"You like that food."

Translation:Is maith leat an bia sin.

August 31, 2014



Beatha - is another word for "food".

Beatha - also means "life".

August 31, 2014


Do you necessarily need the "an" here? Can you not say "Is maith leat bia sin"?

December 5, 2014


As I understand it you need the an, sort of like how in French you have to say ne [verb] pas, and just the ne or the pas is only considered half of a no. Saying sin is only half of the idea of 'that'. I don't yet understand the rules well enough to explain it better.

January 23, 2015


Except that in (colloquial) spoken French the 'ne' is rarely used. Don't put that on your French exam, though. ;-)

February 16, 2016


I can verify that I did once hear a native French speaker say "Pas touche!" as an imperative for "Don't touch (that)!"

May 17, 2019


an ... sin = that

October 12, 2016


Yes, in Irish you need the an to express the demonstratives.

May 1, 2016


ugg, I wrote that too

February 1, 2015


Wheen do you use liom vs leat?

March 16, 2016


Is maith liom an bia sin - I like that food. Is maith leat an bia sin - You like that food.

May 27, 2016


I wrote: is maith leat bia

November 25, 2014


You need the 'sin' to explain that the food the person likes is that specific one.

January 17, 2015


Why is taitníonn + le not acceptable in this case for to like something? It is good to have a bit of variation from Is maith, Is maith all the time!

September 20, 2015


Good question..

June 13, 2019


Note that, at least in Munster (and I would guess elsewhere), there are different ways of pronouncing (and writing) words like sin and seo. This has to do with the value (broad or slender) of the end of the previous word:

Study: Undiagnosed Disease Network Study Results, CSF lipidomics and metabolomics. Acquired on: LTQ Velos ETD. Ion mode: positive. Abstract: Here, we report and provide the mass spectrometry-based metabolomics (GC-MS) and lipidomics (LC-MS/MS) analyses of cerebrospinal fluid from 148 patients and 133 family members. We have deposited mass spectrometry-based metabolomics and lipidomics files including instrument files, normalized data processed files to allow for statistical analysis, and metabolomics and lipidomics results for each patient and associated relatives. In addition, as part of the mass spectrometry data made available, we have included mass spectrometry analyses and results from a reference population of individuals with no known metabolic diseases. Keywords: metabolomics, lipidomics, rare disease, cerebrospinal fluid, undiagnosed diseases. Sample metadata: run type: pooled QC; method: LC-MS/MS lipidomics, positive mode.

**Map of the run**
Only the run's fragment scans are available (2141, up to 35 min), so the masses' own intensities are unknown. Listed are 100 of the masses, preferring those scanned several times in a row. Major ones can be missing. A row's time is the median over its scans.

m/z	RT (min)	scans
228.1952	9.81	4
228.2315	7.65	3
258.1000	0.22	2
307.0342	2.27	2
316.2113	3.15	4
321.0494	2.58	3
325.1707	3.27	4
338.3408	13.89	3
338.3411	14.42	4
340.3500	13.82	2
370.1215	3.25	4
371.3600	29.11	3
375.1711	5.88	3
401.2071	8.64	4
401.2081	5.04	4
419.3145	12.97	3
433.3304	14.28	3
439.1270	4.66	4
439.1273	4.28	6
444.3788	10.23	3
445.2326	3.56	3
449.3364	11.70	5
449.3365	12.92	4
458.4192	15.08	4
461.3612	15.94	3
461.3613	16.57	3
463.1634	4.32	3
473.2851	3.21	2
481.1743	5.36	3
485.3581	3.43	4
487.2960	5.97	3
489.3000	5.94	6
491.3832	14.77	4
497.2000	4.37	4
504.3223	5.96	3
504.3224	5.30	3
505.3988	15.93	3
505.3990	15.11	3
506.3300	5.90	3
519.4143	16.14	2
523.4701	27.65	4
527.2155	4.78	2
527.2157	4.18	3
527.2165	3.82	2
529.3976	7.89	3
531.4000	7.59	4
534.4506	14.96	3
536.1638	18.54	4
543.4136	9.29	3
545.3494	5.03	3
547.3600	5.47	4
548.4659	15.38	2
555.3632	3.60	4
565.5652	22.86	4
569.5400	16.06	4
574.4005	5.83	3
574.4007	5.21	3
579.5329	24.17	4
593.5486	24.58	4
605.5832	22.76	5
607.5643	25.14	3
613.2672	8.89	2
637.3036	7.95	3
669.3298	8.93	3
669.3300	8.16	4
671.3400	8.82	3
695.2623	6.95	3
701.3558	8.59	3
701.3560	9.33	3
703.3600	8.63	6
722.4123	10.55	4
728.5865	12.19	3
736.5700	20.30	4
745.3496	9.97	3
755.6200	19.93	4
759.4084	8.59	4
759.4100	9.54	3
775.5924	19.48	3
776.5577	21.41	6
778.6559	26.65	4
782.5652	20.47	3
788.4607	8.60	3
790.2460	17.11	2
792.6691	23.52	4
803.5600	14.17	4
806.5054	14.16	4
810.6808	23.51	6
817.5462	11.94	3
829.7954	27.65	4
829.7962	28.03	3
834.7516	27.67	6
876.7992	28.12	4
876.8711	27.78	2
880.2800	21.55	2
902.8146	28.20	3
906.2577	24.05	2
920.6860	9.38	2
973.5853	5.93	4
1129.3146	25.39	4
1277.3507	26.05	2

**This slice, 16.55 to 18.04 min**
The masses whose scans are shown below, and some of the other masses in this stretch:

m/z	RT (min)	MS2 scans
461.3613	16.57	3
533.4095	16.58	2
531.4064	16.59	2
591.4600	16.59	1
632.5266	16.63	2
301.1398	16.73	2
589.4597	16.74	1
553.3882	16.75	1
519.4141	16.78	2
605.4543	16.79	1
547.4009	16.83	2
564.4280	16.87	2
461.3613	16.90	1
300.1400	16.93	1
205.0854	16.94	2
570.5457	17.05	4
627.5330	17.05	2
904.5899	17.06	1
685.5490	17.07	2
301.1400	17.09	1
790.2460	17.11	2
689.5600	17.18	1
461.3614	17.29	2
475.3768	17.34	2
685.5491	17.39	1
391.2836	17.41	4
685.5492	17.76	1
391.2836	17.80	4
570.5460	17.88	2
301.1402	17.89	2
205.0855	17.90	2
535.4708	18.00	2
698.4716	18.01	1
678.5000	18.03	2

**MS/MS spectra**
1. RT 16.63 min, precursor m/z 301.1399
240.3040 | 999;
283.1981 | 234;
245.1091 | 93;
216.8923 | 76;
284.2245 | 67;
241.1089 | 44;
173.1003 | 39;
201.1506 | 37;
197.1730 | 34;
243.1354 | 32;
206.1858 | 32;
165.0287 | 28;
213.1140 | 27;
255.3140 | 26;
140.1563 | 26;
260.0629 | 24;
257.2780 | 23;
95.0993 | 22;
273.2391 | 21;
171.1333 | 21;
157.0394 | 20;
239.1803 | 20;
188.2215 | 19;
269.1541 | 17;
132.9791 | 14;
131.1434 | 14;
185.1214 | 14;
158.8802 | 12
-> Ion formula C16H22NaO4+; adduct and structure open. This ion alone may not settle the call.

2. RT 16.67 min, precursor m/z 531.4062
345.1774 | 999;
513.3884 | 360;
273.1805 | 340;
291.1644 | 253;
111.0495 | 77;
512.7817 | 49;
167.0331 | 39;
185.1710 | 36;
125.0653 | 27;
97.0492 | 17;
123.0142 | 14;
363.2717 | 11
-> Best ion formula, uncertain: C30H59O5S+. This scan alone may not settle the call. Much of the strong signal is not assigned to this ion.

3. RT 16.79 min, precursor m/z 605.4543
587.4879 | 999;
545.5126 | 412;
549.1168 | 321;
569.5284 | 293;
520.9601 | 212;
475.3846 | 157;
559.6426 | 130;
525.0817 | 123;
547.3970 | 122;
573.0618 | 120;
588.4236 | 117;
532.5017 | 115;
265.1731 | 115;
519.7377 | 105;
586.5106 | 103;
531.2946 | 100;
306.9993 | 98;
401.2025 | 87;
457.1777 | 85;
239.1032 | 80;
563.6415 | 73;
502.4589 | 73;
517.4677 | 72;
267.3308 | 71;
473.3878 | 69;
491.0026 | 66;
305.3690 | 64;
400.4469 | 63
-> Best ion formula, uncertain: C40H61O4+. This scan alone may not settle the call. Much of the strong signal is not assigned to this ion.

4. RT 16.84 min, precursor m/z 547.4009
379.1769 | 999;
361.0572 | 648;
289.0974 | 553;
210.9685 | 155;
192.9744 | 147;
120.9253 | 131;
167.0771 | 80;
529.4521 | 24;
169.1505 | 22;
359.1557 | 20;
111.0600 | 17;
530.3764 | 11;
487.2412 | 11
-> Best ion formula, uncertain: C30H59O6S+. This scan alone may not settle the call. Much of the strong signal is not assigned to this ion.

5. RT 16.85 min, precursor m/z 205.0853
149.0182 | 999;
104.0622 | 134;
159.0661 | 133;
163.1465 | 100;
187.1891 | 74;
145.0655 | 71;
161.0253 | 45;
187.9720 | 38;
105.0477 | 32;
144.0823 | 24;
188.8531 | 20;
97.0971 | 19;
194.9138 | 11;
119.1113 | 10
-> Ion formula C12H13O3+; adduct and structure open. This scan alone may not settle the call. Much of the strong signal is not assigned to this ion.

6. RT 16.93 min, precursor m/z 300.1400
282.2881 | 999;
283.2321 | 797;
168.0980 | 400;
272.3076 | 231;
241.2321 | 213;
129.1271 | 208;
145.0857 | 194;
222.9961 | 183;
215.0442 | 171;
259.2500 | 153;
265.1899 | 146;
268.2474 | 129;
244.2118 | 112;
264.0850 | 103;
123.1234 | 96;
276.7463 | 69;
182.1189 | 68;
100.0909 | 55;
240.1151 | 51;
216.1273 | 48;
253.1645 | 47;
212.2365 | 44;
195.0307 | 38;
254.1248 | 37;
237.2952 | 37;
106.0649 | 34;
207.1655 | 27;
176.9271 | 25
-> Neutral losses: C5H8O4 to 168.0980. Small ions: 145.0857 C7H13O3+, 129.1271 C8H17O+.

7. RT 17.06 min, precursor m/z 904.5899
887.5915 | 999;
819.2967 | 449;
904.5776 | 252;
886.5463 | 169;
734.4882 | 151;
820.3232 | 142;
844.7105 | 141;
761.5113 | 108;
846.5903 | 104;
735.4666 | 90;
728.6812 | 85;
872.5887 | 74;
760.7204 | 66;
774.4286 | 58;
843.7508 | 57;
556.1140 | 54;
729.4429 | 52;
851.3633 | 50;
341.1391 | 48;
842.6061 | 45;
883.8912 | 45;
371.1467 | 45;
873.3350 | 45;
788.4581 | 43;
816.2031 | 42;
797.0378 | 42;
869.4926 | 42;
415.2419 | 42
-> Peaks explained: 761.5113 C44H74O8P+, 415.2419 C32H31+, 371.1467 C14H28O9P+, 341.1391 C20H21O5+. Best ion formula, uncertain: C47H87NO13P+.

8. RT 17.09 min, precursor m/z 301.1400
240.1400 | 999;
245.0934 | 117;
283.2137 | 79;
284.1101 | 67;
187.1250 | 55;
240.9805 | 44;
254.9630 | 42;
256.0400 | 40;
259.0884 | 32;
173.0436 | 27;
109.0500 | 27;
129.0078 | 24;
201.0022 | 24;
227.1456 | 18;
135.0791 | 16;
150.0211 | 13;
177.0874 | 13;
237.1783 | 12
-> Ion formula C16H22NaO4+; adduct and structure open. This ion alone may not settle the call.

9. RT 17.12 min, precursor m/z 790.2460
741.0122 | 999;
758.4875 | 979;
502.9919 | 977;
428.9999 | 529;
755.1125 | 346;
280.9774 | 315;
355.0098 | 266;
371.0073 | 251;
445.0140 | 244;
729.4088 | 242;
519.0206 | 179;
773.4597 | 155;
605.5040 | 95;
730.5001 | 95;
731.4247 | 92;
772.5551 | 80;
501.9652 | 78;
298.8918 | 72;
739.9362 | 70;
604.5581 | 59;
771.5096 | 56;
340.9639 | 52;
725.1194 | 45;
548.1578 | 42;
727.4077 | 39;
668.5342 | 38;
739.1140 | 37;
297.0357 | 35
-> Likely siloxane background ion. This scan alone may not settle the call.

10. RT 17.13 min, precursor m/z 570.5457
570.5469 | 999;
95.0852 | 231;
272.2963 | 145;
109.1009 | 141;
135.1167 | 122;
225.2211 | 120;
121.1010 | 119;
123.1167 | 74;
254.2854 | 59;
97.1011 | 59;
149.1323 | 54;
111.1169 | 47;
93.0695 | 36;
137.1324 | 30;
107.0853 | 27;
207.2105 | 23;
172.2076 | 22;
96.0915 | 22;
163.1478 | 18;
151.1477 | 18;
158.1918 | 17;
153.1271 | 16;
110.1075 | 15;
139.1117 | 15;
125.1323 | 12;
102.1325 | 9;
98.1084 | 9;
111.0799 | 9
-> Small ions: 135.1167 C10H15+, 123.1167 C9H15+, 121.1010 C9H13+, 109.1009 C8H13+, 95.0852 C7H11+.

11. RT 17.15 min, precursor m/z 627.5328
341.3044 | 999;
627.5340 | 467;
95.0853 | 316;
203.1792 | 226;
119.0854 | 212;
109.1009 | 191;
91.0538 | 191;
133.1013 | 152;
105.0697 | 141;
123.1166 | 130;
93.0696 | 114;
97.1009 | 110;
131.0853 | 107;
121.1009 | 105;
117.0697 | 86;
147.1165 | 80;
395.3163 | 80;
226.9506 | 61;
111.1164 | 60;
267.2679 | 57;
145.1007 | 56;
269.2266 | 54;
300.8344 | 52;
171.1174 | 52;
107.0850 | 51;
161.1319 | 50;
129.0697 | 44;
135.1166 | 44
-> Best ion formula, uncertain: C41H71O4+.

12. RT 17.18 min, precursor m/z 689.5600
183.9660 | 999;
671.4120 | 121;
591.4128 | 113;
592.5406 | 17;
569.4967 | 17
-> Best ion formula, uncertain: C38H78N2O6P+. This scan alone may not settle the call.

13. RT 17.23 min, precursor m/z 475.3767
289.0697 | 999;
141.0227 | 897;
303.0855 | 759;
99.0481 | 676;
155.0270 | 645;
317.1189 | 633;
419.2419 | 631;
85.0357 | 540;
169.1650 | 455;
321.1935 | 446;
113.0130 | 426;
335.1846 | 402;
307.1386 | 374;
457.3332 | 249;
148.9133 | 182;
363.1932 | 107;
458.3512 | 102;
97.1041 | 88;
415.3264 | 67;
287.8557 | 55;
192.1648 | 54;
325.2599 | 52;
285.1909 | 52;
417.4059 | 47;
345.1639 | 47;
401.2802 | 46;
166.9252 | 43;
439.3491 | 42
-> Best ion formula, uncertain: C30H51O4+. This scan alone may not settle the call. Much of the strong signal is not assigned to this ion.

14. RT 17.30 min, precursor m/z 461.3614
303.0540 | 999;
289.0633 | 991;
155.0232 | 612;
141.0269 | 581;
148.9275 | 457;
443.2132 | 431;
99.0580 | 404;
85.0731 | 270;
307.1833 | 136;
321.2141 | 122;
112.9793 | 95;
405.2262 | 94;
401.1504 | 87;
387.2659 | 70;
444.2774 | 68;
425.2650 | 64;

ithim an t-oráiste sin / ithim an t-oráiste seo


Ithim an bia san / ithim an bia so

This effect, I guess is to do with the position of your tongue in your mouth after making a broad or slender sound (slender places middle of tongue up by palate, making other slender sounds easier to make in fast speech).

There are lots of these changes in the spoken language. For example, the same thing happens the other way round for verbs parts ending in an nn (although the spelling stays the same) - téann sé has slender nn and téann tú has broad nn.

If anyone is interested in this, there is a Cork Irish website that contains audio files of a guy conjugating lots of verbs. Some sounds are odd, even in Munster (do bhíobhair has a long "o" in Cork and a "ov" in Kerry), but I feel it is useful to train your ear on the broad/slender thing I mentioned..


June 13, 2019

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The pronunciation of sin and seo with a broad s sound is an exclusively Munster Irish phenomenon.

June 13, 2019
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